Overcoming the mystery of building accessible websites

Written by Sam O’Neill

We like to think of ourselves as accessibility experts, but developing that expertise has taken time. Along the way we have come up against many myths and misconceptions. Here is what we have learned about them, and what we do to ensure that your next website will be usable by all.

This article has been assigned the following categories: Accessibility,

Accessibility is at the very centre of everything we do here at Scaramanga. The cornerstones of accessibility and inclusivity serve as a guiding force for decision making at all stages of every project that we undertake. Reaching this point has taken years.

In this article, we will reflect on some of the lessons we have learned, share the knowledge we have gained, and provide an insight into how our entire strategic and creative process now considers the needs of all from day one.

We hope it will leave you inspired to join us in making the web more accessible, one website at a time.

Why is it important?

In an industry full of innovation and creativity, investing time into accessibility might not seem an attractive or worthwhile proposition. This is not the case. Luckily, recent years have seen accessibility come to the fore in our industry. This is great!

Companies big and small started to take note, and make strides. Some of the developers of our favourite tools have even released big updates focused solely on enhancing their accessibility.

That being said, statistics show that, despite its increased prominence, approximately 70% of websites suffer from “accessibility blocks” (Source: WIRED). This, in our eyes, is not good enough.

There are many reasons why we do not think this is good enough, but to give you an idea, it's worth highlighting a few key points that we have learned from the common misconceptions mentioned earlier:

  • Some may think that accessibility is only useful to a minority, but in fact anyone can benefit from accessibility features. To those who need it, it is essential, but to those who don't need it, benefits include easier navigation and a lack of unnecessary complexity

  • Following on from that, it's worth noting that an "able" user can become a disabled user temporarily. We have even seen this within our own team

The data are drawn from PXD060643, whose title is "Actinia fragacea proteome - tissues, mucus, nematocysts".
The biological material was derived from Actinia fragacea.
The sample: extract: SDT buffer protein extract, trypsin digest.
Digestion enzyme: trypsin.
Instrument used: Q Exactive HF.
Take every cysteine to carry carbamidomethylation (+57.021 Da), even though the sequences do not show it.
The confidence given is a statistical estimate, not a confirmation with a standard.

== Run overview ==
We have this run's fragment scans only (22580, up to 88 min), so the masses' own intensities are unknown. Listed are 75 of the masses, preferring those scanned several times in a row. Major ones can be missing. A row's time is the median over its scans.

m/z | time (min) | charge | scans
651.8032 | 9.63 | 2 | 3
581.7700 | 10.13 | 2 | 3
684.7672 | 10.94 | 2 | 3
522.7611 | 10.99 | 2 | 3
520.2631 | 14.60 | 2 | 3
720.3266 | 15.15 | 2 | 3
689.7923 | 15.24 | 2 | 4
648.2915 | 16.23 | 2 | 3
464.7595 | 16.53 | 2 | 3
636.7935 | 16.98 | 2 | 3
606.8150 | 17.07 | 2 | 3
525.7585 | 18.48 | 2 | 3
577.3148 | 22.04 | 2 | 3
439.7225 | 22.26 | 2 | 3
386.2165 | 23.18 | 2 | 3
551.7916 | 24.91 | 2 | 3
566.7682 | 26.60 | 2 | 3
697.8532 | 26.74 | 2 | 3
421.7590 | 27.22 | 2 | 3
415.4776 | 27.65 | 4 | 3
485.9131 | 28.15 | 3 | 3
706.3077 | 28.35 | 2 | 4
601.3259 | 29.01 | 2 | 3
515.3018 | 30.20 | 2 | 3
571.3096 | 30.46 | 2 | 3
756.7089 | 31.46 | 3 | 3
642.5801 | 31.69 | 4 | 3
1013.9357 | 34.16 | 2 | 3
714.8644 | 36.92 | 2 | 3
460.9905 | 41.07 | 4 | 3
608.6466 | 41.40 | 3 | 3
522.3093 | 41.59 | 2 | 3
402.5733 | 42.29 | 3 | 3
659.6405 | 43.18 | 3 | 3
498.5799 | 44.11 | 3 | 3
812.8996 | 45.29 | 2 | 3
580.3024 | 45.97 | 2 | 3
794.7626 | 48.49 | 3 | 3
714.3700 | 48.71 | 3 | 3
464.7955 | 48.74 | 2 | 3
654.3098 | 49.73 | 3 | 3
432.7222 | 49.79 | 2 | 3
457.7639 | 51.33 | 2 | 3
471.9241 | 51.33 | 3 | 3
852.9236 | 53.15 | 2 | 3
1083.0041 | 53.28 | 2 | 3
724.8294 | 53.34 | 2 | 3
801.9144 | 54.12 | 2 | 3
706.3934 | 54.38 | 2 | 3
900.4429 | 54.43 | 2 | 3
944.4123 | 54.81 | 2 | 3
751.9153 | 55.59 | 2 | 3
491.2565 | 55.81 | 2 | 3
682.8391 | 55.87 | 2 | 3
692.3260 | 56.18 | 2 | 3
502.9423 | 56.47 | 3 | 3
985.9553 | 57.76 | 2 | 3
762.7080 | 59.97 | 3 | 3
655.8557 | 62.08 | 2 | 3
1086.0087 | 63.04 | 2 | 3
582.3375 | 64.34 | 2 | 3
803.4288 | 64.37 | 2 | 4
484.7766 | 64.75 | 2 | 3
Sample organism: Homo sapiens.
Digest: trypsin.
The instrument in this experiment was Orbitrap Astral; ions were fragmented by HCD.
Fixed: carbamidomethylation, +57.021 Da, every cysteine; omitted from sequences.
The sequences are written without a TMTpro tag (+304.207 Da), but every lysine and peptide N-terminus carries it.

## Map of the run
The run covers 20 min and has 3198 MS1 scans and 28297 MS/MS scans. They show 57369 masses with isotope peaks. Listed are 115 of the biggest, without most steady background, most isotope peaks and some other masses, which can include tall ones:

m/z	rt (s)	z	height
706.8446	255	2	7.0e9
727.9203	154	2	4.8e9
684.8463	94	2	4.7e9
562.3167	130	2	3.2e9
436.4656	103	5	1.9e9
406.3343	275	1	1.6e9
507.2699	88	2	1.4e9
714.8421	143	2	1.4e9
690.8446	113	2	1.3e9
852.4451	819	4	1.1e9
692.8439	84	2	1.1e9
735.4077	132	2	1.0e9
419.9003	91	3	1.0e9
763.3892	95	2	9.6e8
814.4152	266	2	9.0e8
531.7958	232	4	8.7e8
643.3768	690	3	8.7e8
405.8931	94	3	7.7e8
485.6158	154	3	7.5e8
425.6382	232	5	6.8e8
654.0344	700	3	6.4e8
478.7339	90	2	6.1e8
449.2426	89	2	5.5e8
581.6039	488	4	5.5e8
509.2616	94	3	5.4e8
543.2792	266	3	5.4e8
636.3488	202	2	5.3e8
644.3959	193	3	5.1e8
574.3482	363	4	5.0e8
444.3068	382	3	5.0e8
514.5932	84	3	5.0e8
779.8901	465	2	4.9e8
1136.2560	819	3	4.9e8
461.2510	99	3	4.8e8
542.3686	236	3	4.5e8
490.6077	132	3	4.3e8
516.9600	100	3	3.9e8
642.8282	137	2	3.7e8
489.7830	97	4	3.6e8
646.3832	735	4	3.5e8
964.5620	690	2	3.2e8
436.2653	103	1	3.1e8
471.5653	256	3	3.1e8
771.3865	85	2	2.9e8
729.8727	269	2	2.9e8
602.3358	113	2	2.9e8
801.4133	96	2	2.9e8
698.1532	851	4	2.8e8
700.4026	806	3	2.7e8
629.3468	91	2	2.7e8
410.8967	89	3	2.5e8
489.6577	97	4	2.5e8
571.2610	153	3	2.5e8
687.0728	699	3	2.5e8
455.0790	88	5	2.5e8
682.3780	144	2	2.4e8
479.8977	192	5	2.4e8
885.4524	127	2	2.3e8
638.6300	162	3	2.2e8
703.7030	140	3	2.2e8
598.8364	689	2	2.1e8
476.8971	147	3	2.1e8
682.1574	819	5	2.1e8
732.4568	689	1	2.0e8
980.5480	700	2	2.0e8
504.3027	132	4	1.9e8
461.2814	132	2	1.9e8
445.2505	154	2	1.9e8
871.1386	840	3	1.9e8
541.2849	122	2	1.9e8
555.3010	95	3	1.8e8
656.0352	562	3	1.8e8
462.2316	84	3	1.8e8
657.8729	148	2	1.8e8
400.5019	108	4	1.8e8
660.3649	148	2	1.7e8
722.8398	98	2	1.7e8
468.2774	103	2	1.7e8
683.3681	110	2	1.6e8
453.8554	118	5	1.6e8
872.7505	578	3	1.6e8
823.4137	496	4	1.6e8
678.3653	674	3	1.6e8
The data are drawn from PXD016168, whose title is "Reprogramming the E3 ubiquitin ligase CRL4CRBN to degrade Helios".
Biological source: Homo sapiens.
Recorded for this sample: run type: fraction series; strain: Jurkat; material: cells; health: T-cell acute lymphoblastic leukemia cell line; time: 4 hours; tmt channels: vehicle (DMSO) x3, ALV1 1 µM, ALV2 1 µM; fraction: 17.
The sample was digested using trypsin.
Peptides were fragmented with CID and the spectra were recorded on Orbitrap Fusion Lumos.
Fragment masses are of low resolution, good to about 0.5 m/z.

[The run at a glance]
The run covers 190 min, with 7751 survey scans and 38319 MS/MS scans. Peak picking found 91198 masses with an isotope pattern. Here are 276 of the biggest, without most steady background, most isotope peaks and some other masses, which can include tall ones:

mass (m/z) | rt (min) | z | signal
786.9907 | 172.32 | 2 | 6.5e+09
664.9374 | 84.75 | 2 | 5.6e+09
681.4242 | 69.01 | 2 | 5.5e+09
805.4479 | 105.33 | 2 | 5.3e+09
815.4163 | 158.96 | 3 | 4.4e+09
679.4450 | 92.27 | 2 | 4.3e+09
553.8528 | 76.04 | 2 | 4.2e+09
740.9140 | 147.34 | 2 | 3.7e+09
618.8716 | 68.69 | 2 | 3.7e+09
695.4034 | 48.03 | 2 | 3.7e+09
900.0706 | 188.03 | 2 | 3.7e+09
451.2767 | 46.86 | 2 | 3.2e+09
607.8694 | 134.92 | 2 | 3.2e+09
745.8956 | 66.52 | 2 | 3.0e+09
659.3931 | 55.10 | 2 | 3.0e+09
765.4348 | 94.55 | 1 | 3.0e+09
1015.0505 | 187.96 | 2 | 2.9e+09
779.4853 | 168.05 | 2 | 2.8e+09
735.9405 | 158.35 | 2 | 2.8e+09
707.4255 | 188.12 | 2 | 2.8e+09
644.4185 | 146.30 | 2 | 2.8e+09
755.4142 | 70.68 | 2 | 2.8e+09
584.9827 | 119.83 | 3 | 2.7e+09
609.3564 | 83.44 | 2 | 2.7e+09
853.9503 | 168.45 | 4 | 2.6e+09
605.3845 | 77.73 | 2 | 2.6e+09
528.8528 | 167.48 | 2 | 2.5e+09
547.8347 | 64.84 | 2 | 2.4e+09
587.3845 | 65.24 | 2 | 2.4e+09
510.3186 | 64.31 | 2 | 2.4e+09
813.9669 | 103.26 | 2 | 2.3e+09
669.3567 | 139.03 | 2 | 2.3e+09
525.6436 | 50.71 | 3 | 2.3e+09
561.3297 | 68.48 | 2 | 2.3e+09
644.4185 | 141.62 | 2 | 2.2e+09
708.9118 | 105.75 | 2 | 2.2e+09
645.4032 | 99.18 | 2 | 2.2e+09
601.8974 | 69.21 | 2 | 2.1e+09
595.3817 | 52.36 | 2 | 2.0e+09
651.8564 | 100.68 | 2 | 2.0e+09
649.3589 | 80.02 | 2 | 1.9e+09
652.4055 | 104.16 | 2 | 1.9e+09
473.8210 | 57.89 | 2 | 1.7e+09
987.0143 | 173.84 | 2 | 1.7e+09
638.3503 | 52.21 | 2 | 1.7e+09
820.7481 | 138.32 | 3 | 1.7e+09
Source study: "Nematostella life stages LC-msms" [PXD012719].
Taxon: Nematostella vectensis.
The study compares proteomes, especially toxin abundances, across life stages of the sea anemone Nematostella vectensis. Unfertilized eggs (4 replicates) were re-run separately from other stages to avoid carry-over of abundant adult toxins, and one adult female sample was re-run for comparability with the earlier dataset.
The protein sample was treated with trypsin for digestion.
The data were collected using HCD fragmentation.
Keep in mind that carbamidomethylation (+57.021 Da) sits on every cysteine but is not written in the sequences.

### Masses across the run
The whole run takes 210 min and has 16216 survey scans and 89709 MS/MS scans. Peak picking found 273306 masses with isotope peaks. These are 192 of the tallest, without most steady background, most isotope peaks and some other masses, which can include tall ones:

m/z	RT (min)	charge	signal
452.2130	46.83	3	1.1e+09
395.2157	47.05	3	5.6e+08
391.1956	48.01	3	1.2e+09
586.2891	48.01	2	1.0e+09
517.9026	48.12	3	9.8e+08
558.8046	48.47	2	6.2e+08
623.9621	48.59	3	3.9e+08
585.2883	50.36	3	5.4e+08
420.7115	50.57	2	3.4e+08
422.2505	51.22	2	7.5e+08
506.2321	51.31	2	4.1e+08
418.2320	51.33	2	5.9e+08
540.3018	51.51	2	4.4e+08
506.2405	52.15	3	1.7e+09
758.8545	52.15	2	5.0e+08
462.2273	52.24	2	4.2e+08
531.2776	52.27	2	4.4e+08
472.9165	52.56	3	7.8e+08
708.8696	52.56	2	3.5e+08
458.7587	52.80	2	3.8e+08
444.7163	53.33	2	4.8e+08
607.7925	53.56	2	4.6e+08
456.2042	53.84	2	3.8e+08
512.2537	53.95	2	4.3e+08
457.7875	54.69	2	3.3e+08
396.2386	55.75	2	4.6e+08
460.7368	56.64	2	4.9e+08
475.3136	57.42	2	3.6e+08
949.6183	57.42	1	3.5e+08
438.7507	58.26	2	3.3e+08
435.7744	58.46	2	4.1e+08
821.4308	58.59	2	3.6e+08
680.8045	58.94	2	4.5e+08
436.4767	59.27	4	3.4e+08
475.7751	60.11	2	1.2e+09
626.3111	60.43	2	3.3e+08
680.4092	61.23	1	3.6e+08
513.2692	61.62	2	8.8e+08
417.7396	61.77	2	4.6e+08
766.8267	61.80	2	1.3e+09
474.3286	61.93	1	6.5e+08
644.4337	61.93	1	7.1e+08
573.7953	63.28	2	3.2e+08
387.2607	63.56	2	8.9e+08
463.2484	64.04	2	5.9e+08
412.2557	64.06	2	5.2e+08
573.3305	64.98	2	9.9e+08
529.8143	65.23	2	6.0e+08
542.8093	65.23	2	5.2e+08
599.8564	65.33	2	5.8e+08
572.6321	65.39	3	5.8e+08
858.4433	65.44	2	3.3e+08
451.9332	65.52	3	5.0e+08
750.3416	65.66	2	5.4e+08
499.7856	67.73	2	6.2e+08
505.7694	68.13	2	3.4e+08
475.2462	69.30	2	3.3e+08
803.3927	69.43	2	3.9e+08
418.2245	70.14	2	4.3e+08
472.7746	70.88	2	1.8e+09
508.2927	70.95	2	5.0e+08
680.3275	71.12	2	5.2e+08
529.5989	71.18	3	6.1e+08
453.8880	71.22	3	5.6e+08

• Many website owners have a legal obligation to ensure their website is not inaccessible

  • Finally, if by this point you need more persuasion: more users can mean more customers. And even if it doesn't, doing the right thing shouldn't require a profitable reason

Is it more expensive?

This is the main myth that needs dispelling, the perception that implementing accessibility is expensive and time consuming.

This is not the case, and when you work with us you get all of these benefits at no extra cost because we believe in our ethos that accessibility is not optional.

Our process

At this point you may be asking: how do we prevent our websites being a part of that 70% mentioned earlier? Well ...

Our process incorporates accessibility from day one. And that mitigates the risks from one of the most invasive myths around website accessibility that we have come across: that a website can be made accessible by adding accessibility features at the end of development, just before launch.

This school of thought is not without merit. In order to know the ways in which your website is inaccessible, you may need to test it. Be that through user testing, automated tools, or otherwise. But testing a website that does not yet exist is obviously tricky.

Our argument is that if you broach the topic of accessibility at the start of a project, consider it at every step along the way, and ensure that those involved in the process are experts in their craft, you can build accessibility features in to the website as you go, preventing accessibility errors in the first place - rather than wait until the end of a project to fix them.